We know all’s fair in love and war, but what’s fair at a job fair? Are certain questions off limits? What should you wear? How do you set yourself apart from the pack?
To get you the answers you need, Men’s Life Today interviewed a trio of experts who make a career out of helping others find careers. These in-the-know people are Eric Winegardner, a vice president at Monster Worldwide, parent company of the Monster Web site; Allison Nawoj, corporate communications manager for the CareerBuilder Web site; and Andrew Cronan, human relations professional and executive director of career services at New York’s Fordham University
Men’s Life Today: Are companies that show up for job fairs really hiring or are they just trawling for resumes?
Cronan: In this economy, no corporation can afford to attend a career fair if it doesn’t have jobs to offer.
MLT: What if the companies coming to the fair are not on my short list of places to work?
Cronan: Don’t rule them out. Even if an employer is outside your current industry, you never know what positions the company may have available or how its representatives can help you.
MLT: What’s the best way to prepare?
Nawoj: Visit the Web sites of participating companies, read their press releases and search local newspapers for information on them. Also scour job boards for openings at the respective companies. Arrive at the fair ready to speak about those specific positions and explain why you believe your skills match the job.
Cronan: Don’t show up asking, “So what jobs do you have?” or worse, “What does your company do?” Also, to ease your nerves and get you in the habit of selling yourself, ask a friend or family member to help you practice your elevator speech — a 30-second pitch that sums up your skills and offerings.
MLT: How long should I spend there?
Winegardner: Plan to stay the entire day and see everyone. Yes, everyone. You never know when a connection you’ve made will lead to a job. And make sure to also speak with the people waiting in line with you.
MLT: What should I wear?
Winegardner: Consider this your first interview. Dress at least one level above what you’d be wearing on the job.
Nawoj: Err on the side of conservative. You only have a few seconds to make a good first impression, so do it right.
MLT: What should I bring?
Nawoj: Make sure you have plenty of updated resumes — and make sure they are proofread and free of errors.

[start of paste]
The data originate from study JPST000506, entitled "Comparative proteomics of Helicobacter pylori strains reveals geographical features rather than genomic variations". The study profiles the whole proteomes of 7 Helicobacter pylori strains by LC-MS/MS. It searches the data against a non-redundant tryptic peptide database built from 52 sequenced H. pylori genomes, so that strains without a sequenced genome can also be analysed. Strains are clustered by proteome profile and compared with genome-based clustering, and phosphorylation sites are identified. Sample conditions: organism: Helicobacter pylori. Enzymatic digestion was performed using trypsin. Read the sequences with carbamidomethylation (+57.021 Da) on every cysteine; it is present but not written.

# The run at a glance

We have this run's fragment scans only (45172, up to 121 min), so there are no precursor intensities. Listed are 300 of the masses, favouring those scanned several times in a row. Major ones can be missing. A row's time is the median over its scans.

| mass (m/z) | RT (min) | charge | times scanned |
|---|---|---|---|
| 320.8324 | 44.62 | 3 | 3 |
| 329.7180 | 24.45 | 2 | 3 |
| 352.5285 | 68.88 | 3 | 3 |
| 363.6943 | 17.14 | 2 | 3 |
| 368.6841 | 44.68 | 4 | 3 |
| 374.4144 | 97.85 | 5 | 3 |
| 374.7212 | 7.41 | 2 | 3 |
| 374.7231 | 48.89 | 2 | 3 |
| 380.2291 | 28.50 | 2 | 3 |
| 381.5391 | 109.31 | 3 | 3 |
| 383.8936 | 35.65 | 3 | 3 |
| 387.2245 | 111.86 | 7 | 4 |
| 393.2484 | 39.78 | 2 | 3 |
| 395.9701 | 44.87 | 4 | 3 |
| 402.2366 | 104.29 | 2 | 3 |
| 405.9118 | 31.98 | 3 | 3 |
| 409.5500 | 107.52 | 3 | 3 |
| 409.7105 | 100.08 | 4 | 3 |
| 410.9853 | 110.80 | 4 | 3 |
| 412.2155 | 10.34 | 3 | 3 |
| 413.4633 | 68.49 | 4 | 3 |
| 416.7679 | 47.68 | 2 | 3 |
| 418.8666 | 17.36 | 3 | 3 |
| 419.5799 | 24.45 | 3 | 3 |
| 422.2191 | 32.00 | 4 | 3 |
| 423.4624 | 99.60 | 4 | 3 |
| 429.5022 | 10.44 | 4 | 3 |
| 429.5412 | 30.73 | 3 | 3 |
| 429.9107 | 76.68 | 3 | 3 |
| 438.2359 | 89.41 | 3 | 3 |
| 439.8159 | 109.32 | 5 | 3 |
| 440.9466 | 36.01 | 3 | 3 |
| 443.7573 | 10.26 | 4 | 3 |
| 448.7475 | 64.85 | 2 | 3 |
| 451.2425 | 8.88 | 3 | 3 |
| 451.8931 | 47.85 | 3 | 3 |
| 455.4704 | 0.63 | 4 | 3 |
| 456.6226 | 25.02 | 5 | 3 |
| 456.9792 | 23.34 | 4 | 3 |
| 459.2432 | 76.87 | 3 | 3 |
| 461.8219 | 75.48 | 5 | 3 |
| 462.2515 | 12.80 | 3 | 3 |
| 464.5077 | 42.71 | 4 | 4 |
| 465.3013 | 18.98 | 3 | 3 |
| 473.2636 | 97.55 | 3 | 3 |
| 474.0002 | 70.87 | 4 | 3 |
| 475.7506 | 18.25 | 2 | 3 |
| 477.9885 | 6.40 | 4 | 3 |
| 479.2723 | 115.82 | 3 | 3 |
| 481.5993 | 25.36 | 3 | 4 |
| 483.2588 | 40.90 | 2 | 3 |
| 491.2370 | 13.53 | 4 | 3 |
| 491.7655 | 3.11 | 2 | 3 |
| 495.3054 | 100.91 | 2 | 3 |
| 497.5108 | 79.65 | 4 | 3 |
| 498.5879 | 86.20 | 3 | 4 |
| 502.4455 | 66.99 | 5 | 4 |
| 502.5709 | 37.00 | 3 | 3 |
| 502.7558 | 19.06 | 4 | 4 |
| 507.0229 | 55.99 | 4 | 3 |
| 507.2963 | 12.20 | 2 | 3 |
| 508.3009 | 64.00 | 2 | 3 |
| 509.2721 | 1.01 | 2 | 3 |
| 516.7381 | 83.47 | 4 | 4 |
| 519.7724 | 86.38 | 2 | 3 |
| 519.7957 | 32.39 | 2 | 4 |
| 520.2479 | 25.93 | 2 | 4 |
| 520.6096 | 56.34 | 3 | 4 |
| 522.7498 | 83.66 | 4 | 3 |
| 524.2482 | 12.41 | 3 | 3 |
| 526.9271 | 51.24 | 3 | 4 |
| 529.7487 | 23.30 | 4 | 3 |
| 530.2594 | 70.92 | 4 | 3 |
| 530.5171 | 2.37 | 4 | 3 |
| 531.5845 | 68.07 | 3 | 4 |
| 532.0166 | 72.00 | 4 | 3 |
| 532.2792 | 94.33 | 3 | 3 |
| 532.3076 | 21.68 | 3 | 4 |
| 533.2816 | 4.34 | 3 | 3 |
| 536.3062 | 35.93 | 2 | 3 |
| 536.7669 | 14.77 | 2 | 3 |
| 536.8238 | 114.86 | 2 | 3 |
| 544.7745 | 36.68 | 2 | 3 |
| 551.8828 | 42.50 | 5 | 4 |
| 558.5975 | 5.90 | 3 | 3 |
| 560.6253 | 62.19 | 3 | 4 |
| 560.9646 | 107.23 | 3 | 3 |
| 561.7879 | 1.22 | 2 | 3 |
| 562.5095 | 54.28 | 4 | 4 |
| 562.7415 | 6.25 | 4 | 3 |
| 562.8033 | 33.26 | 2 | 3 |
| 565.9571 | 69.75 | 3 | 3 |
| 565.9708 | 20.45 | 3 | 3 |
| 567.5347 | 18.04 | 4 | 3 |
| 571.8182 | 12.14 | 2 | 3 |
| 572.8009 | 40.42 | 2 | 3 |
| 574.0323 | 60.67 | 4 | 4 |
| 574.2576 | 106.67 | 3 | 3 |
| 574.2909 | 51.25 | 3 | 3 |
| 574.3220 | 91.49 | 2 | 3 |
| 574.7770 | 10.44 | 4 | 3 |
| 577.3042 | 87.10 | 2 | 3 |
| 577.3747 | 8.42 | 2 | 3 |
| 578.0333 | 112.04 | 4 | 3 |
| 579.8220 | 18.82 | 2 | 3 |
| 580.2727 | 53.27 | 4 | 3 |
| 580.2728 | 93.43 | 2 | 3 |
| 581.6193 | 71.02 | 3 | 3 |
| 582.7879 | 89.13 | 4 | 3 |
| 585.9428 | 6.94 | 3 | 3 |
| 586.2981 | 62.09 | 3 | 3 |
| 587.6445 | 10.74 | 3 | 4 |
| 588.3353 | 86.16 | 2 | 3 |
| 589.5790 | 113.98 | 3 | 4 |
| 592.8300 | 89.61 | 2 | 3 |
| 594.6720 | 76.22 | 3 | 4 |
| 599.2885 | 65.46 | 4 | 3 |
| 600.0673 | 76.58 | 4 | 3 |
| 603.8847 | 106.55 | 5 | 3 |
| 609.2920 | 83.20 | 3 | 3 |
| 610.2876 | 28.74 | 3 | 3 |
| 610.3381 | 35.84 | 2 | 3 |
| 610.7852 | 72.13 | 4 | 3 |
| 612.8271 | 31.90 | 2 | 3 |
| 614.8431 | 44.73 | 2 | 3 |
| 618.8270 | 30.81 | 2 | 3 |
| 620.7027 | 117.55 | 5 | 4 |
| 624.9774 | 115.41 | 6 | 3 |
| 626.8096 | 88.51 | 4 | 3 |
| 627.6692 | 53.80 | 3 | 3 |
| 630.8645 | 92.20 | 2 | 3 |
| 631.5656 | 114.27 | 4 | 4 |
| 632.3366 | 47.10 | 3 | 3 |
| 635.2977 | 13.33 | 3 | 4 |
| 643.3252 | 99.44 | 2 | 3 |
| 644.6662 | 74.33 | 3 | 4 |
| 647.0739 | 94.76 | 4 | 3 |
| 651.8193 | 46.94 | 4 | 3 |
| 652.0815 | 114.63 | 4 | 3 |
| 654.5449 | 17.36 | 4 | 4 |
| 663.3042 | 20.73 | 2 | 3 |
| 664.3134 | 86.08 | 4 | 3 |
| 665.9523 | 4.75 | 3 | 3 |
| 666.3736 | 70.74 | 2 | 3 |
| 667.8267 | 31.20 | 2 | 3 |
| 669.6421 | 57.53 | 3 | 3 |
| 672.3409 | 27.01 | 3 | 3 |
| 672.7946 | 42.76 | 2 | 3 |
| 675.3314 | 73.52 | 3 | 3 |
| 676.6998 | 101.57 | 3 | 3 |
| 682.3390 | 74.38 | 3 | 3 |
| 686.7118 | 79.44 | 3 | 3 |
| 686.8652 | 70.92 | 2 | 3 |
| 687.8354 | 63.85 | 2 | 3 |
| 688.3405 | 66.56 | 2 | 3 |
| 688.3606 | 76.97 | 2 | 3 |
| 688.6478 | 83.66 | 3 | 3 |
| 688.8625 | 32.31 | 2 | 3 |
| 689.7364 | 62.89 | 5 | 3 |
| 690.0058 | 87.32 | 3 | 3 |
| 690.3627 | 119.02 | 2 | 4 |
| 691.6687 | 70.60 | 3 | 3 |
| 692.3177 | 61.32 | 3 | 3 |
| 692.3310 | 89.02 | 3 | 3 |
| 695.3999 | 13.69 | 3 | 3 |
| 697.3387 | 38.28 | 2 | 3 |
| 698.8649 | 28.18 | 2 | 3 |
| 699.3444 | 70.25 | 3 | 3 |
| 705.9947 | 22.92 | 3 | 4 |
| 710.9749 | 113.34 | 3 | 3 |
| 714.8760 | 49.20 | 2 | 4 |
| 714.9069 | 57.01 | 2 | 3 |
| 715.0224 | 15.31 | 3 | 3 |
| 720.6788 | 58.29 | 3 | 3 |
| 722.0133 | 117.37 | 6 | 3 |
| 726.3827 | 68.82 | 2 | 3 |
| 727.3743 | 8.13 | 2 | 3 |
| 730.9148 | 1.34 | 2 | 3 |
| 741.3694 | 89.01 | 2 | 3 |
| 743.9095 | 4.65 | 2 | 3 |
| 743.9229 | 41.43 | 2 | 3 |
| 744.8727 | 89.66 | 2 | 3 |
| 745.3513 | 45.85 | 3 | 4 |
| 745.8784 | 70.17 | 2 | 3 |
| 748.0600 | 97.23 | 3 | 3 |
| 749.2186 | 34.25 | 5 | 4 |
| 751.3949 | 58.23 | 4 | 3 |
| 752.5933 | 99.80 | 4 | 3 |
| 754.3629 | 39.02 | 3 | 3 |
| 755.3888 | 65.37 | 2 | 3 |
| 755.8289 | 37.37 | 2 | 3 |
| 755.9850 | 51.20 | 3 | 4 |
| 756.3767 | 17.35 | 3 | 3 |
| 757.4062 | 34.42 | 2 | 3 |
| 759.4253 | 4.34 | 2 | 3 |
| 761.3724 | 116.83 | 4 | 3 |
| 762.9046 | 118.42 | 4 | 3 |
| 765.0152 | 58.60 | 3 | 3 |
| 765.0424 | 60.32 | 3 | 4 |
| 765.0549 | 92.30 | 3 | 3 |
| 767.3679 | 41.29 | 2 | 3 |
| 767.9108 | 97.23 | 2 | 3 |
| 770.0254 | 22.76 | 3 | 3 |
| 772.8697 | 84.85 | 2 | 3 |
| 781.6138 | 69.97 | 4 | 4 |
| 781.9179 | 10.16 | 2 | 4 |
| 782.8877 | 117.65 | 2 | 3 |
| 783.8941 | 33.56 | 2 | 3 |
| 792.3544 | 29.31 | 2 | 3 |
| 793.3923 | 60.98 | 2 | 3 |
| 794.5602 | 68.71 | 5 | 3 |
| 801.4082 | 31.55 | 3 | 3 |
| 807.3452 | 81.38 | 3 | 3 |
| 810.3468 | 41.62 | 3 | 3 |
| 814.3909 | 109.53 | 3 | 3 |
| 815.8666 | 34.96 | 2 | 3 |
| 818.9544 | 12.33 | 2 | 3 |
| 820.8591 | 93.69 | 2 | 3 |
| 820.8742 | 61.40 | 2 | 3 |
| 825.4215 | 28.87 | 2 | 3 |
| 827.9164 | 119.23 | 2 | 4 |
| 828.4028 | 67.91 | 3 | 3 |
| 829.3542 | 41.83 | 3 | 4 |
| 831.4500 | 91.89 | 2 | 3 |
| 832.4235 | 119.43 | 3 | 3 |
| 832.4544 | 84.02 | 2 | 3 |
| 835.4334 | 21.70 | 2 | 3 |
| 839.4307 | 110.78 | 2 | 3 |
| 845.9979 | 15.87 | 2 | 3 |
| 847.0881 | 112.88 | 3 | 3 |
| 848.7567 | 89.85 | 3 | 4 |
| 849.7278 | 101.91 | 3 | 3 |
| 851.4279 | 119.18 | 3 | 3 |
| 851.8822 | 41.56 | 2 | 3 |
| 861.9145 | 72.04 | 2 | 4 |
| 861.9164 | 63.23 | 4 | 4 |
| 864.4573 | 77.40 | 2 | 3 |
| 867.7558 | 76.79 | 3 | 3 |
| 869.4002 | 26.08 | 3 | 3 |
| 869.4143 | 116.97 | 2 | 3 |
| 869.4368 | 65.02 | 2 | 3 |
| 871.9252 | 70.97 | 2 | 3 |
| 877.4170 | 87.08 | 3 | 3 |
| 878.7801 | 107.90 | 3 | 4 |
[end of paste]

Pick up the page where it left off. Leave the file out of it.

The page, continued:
Winegardner: If you are exploring more than one sort of job, be sure to bring resumes tailored to each type of job you’re seeking. Also bring business cards and don’t forget to ask the interviewers for their cards. You don’t necessarily need to bring references; in fact, keeping them aside can provide you with a good excuse to follow up.
MLT: What’s the best way to manage my time?
Winegardner: Begin with the companies you’re least interested in. This will give you the chance to build your confidence and practice. Just don’t wait too long to meet with the companies you really want to target. It will be harder to make a memorable impression on someone at the end of a long day.
MLT: How long should I expect with each recruiter?
Cronan: No more than five minutes, maybe less. Recruiters will decide within the first 45 seconds whether your resume is going into Pile A or Pile B and also whether it’s going to the top or bottom of those piles. Make eye contact, use a firm handshake, speak clearly and have a rehearsed introduction ready to go. End your introduction with a question, which will help you engage the recruiters.
MLT: What if they ask about my salary requirements?
Cronan: It’s a “gotcha” question. In all likelihood, they are trying to see how you handle uncomfortable situations. Stay calm and instead of answering directly, say you’d love to hold off on the compensation discussion until you can meet them for a follow-up. Likewise, you should not bring up salary yourself.
MLT: How should I wrap up the exchange?
Winegardner: Something along the lines of “I’d love to stay connected with you. What’s the best way for me to do that?” If all has gone according to plan, you’ll be well on your way to scheduling your second interview.
Image courtesy office of Senator Evan Bayh
Thomas P. Farley is an etiquette and lifestyle expert who writes on career-related topics for Men’s Life Today. He is also the editor of Modern Manners: The Thinking Person’s Guide to Social Graces.
Men’s Life Today is an independent editorial program edited by Rob Medich and brought to you by Gillette.